Archive for the ‘Maps’ Category

Atlanta Explorer – Interactive City Virtualization

December 19, 2014

I was fortunate to work on this video about a team at Emory’s Center for Digital Scholarship that is building a virtualization of 1930 Atlanta.  It’s like a Google Maps interface for the city as it existed 84 years ago, with the added feature that all the buildings will eventually be clickable, revealing all sorts of metadata and media about locations.  As geographer Michael Page notes in the video, this project is helping to re-define how we approach urban history.


MARBL’s Randy Gue discusses 1878 and 1928 Atlanta maps

August 30, 2012

As I mentioned in a previous post, Emory’s MARBL is providing online access to a variety of historical maps of Atlanta.  In addition, the Digital Scholarship Commons at Emory is working to produce an interactive map of 1930 Atlanta that will allow any type of data to be plotted, including the name, race, and gender of homeowners and detailed information about infrastructure at specific points, like whether a specific property had access to running water and electricity.  As the project site states, “this combination of GIS technology and unique datasets will change the way Jim Crow Atlanta is studied.”

In this video, MARBL curator Randy Gue discusses maps of Atlanta from 1878 and 1928 and how Emory is providing online access to these maps and beginning to build out the interactive map of 1930 Atlanta.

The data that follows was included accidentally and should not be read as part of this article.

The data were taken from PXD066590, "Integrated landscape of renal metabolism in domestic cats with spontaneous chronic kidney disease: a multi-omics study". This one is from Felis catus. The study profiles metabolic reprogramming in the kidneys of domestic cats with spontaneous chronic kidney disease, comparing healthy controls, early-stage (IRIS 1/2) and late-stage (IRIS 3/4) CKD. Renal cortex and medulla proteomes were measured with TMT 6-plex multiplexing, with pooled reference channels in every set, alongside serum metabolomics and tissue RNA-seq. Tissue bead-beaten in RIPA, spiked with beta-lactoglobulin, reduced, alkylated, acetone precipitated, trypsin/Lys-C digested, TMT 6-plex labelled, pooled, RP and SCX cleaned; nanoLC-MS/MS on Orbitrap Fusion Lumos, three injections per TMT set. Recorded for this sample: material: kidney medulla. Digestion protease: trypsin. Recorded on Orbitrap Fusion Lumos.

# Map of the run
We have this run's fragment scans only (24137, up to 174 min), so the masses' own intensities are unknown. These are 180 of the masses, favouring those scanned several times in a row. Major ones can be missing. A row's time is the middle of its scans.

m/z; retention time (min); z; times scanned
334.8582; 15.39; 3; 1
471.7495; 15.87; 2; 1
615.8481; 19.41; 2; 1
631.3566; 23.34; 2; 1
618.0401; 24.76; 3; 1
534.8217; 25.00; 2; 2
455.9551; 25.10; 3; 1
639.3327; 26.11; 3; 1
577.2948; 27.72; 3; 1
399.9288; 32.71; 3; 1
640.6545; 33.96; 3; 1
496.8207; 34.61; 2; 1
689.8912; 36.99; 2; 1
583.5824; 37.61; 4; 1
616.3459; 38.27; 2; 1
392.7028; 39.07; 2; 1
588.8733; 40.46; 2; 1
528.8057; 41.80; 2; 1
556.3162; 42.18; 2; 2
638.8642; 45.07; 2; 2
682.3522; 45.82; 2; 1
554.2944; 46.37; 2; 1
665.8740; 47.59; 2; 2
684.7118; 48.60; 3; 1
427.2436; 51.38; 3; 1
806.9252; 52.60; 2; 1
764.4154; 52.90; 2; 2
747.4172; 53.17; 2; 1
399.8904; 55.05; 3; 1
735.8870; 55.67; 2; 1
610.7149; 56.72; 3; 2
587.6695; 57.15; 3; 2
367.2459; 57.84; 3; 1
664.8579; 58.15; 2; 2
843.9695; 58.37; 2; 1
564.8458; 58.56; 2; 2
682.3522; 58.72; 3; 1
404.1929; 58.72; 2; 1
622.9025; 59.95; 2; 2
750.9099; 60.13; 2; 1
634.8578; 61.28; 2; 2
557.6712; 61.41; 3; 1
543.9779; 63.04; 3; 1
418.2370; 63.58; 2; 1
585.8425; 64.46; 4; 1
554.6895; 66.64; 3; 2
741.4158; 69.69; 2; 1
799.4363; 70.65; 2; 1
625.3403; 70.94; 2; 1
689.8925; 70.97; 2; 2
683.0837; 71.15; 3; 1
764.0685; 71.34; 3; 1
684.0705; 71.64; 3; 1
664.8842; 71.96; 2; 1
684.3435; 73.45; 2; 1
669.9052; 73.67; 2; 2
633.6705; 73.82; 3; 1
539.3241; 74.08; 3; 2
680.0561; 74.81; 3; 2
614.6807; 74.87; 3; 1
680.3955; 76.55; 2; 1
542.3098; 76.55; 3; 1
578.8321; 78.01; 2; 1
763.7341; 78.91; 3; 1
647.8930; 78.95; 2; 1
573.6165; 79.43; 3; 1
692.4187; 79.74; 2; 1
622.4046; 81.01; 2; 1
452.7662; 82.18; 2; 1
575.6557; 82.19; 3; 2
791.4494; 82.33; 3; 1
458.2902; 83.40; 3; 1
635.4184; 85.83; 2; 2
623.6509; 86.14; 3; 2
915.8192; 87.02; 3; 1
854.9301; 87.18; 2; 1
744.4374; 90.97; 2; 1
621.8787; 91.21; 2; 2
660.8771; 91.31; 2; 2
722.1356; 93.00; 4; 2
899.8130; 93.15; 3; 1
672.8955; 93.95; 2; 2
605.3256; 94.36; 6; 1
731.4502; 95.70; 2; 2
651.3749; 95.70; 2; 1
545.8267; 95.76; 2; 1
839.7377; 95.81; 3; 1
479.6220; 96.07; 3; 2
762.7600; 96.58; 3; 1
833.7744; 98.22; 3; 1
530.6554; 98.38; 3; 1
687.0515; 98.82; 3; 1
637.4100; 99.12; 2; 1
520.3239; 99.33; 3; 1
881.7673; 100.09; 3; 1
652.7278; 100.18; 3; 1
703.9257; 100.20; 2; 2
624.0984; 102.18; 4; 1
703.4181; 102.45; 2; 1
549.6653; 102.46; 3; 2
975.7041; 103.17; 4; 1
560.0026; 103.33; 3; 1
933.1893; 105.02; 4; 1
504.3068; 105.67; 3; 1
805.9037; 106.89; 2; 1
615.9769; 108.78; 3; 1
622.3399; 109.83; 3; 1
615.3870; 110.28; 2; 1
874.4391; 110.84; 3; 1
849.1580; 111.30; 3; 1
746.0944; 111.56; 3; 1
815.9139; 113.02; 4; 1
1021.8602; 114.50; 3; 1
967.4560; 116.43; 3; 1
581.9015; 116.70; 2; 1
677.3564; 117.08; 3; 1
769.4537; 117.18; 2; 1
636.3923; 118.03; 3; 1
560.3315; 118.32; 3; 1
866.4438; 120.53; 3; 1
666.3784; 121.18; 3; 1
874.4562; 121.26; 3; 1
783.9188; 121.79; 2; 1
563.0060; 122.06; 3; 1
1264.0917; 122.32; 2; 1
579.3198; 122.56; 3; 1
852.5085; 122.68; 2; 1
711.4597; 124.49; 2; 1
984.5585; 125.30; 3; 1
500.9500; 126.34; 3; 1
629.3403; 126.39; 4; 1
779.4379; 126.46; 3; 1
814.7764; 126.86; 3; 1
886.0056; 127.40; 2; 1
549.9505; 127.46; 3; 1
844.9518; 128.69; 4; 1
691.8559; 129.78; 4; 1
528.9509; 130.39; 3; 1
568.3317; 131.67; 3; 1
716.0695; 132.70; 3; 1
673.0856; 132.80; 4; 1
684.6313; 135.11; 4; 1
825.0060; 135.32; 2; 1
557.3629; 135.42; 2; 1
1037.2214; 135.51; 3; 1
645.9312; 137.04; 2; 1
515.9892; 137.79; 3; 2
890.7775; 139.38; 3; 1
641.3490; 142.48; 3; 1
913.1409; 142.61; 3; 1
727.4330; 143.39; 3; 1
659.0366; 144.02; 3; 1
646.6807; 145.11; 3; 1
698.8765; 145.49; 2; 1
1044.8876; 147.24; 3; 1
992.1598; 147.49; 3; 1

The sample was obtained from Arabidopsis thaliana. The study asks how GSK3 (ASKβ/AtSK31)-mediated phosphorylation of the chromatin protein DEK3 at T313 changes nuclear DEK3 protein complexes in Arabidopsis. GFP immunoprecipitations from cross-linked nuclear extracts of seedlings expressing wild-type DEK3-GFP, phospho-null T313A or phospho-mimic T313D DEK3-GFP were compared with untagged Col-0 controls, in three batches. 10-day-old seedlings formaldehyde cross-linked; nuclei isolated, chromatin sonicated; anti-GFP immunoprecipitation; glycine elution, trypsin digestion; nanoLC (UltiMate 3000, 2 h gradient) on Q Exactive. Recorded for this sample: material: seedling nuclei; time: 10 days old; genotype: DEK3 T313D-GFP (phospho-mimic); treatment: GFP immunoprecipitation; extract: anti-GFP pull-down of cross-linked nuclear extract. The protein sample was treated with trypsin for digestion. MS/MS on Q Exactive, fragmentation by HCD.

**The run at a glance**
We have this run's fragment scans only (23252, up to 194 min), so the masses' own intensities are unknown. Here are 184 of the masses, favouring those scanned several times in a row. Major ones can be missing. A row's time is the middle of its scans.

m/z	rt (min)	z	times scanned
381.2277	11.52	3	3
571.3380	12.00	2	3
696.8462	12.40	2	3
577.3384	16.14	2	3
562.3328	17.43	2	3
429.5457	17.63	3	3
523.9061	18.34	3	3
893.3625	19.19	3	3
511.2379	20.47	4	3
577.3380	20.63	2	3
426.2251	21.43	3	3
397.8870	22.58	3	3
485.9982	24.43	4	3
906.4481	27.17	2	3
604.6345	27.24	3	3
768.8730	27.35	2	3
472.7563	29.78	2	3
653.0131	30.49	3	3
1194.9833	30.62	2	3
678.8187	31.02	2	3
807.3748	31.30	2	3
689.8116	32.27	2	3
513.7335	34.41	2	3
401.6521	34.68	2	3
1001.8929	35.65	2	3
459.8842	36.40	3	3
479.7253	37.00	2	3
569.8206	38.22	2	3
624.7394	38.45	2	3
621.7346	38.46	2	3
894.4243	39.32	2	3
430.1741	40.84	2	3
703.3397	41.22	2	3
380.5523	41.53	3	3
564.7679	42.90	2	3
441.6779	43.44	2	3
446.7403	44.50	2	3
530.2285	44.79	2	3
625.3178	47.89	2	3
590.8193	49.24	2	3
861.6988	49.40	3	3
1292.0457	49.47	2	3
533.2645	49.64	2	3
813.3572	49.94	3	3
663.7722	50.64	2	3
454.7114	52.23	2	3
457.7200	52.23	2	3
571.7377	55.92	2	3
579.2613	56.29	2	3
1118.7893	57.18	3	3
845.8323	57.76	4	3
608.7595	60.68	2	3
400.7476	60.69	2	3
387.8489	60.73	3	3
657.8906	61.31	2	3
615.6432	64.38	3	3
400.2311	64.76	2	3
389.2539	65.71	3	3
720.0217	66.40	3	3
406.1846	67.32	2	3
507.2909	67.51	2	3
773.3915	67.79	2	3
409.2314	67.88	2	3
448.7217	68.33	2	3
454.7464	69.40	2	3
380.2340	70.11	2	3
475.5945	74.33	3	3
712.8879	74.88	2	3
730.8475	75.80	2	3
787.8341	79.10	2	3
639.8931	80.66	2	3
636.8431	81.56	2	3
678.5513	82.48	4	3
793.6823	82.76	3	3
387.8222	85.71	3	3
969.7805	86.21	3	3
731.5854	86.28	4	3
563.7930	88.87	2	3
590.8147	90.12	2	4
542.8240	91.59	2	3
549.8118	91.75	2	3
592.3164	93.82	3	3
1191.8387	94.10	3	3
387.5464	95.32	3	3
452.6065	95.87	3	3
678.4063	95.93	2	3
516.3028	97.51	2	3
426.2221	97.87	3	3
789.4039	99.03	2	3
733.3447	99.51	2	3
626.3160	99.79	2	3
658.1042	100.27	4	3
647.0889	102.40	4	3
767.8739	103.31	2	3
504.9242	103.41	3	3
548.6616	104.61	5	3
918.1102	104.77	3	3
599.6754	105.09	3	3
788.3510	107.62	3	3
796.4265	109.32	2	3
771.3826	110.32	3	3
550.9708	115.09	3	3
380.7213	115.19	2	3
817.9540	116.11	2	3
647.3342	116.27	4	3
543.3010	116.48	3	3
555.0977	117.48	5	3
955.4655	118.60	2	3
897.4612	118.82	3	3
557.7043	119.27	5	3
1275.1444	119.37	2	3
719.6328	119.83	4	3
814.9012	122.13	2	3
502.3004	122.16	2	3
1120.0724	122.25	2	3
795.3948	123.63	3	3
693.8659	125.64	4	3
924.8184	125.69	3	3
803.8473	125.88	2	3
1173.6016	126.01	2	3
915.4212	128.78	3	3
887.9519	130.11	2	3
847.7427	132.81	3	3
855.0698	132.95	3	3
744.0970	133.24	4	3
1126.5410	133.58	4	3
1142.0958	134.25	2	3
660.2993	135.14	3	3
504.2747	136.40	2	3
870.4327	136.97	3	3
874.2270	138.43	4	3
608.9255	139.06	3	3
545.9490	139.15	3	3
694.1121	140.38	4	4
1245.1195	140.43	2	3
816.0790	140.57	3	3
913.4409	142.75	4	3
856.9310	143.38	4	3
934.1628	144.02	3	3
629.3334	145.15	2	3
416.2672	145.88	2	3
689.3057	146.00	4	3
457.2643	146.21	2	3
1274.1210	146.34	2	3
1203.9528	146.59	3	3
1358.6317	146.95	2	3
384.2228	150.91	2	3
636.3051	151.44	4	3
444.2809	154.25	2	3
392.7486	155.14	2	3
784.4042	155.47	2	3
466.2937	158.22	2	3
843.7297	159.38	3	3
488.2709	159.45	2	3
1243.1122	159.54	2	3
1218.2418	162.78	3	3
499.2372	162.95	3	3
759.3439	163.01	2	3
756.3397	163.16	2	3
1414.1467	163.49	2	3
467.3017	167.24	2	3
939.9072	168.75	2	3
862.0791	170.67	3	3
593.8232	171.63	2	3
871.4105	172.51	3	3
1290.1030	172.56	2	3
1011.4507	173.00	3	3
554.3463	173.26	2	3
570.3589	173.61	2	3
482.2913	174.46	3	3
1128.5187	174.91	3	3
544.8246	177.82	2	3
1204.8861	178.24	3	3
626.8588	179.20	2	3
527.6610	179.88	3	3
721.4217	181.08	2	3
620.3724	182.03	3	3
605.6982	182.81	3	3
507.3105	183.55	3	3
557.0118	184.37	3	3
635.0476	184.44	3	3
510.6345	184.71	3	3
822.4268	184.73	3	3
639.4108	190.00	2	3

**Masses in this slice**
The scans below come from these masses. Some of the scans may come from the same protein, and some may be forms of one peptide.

Map of 4th Ward from 1878

August 26, 2011

My colleague Kathy Hayes and I worked with some of Emory’s library staff to put a collection of Atlanta maps from an 1878 atlas up onto Emory’s new digital gallery.  Check out this map of the 4th Ward.  While many of the streets have different names today, it’s interesting to note how much is still intact over 130 years later, including Irwin and Randolph streets and the rail line that now forms the Beltline.  There are currently 176 maps from the MARBL collection up on the Emory digital gallery, and many more will be added in the coming months.

Mapping Atlanta #2

August 21, 2009

Four years ago I produced a short video with Jack Berry, who helps run a topographical mapping company.  Jack was hired to make a map of a ten acre tract of land in west Cobb County, and I followed him as he obtained four GPS points around the county.  As he explains in the video, his map compilers combine the GPS points he gathers with an aerial photograph to produce the detailed topographic map.  This segment reveals the rapid pace of development in Cobb County in the past two decades.

Mapping Atlanta #1

June 5, 2009

Danny Feig-Sandoval runs a design-build remodeling company in town.  A couple years back, while working in the attic of a home in Candler Park, he discovered an old map of Atlanta from 1892, which the homeowner let him have.  In this segment, Danny discusses some details of this map, especially the fact that many of Atlanta’s creeks and streams were covered and run underground starting in the late 19th century.

—Thanks to Cory Feig-Sandoval for shooting and editing assistance with this video.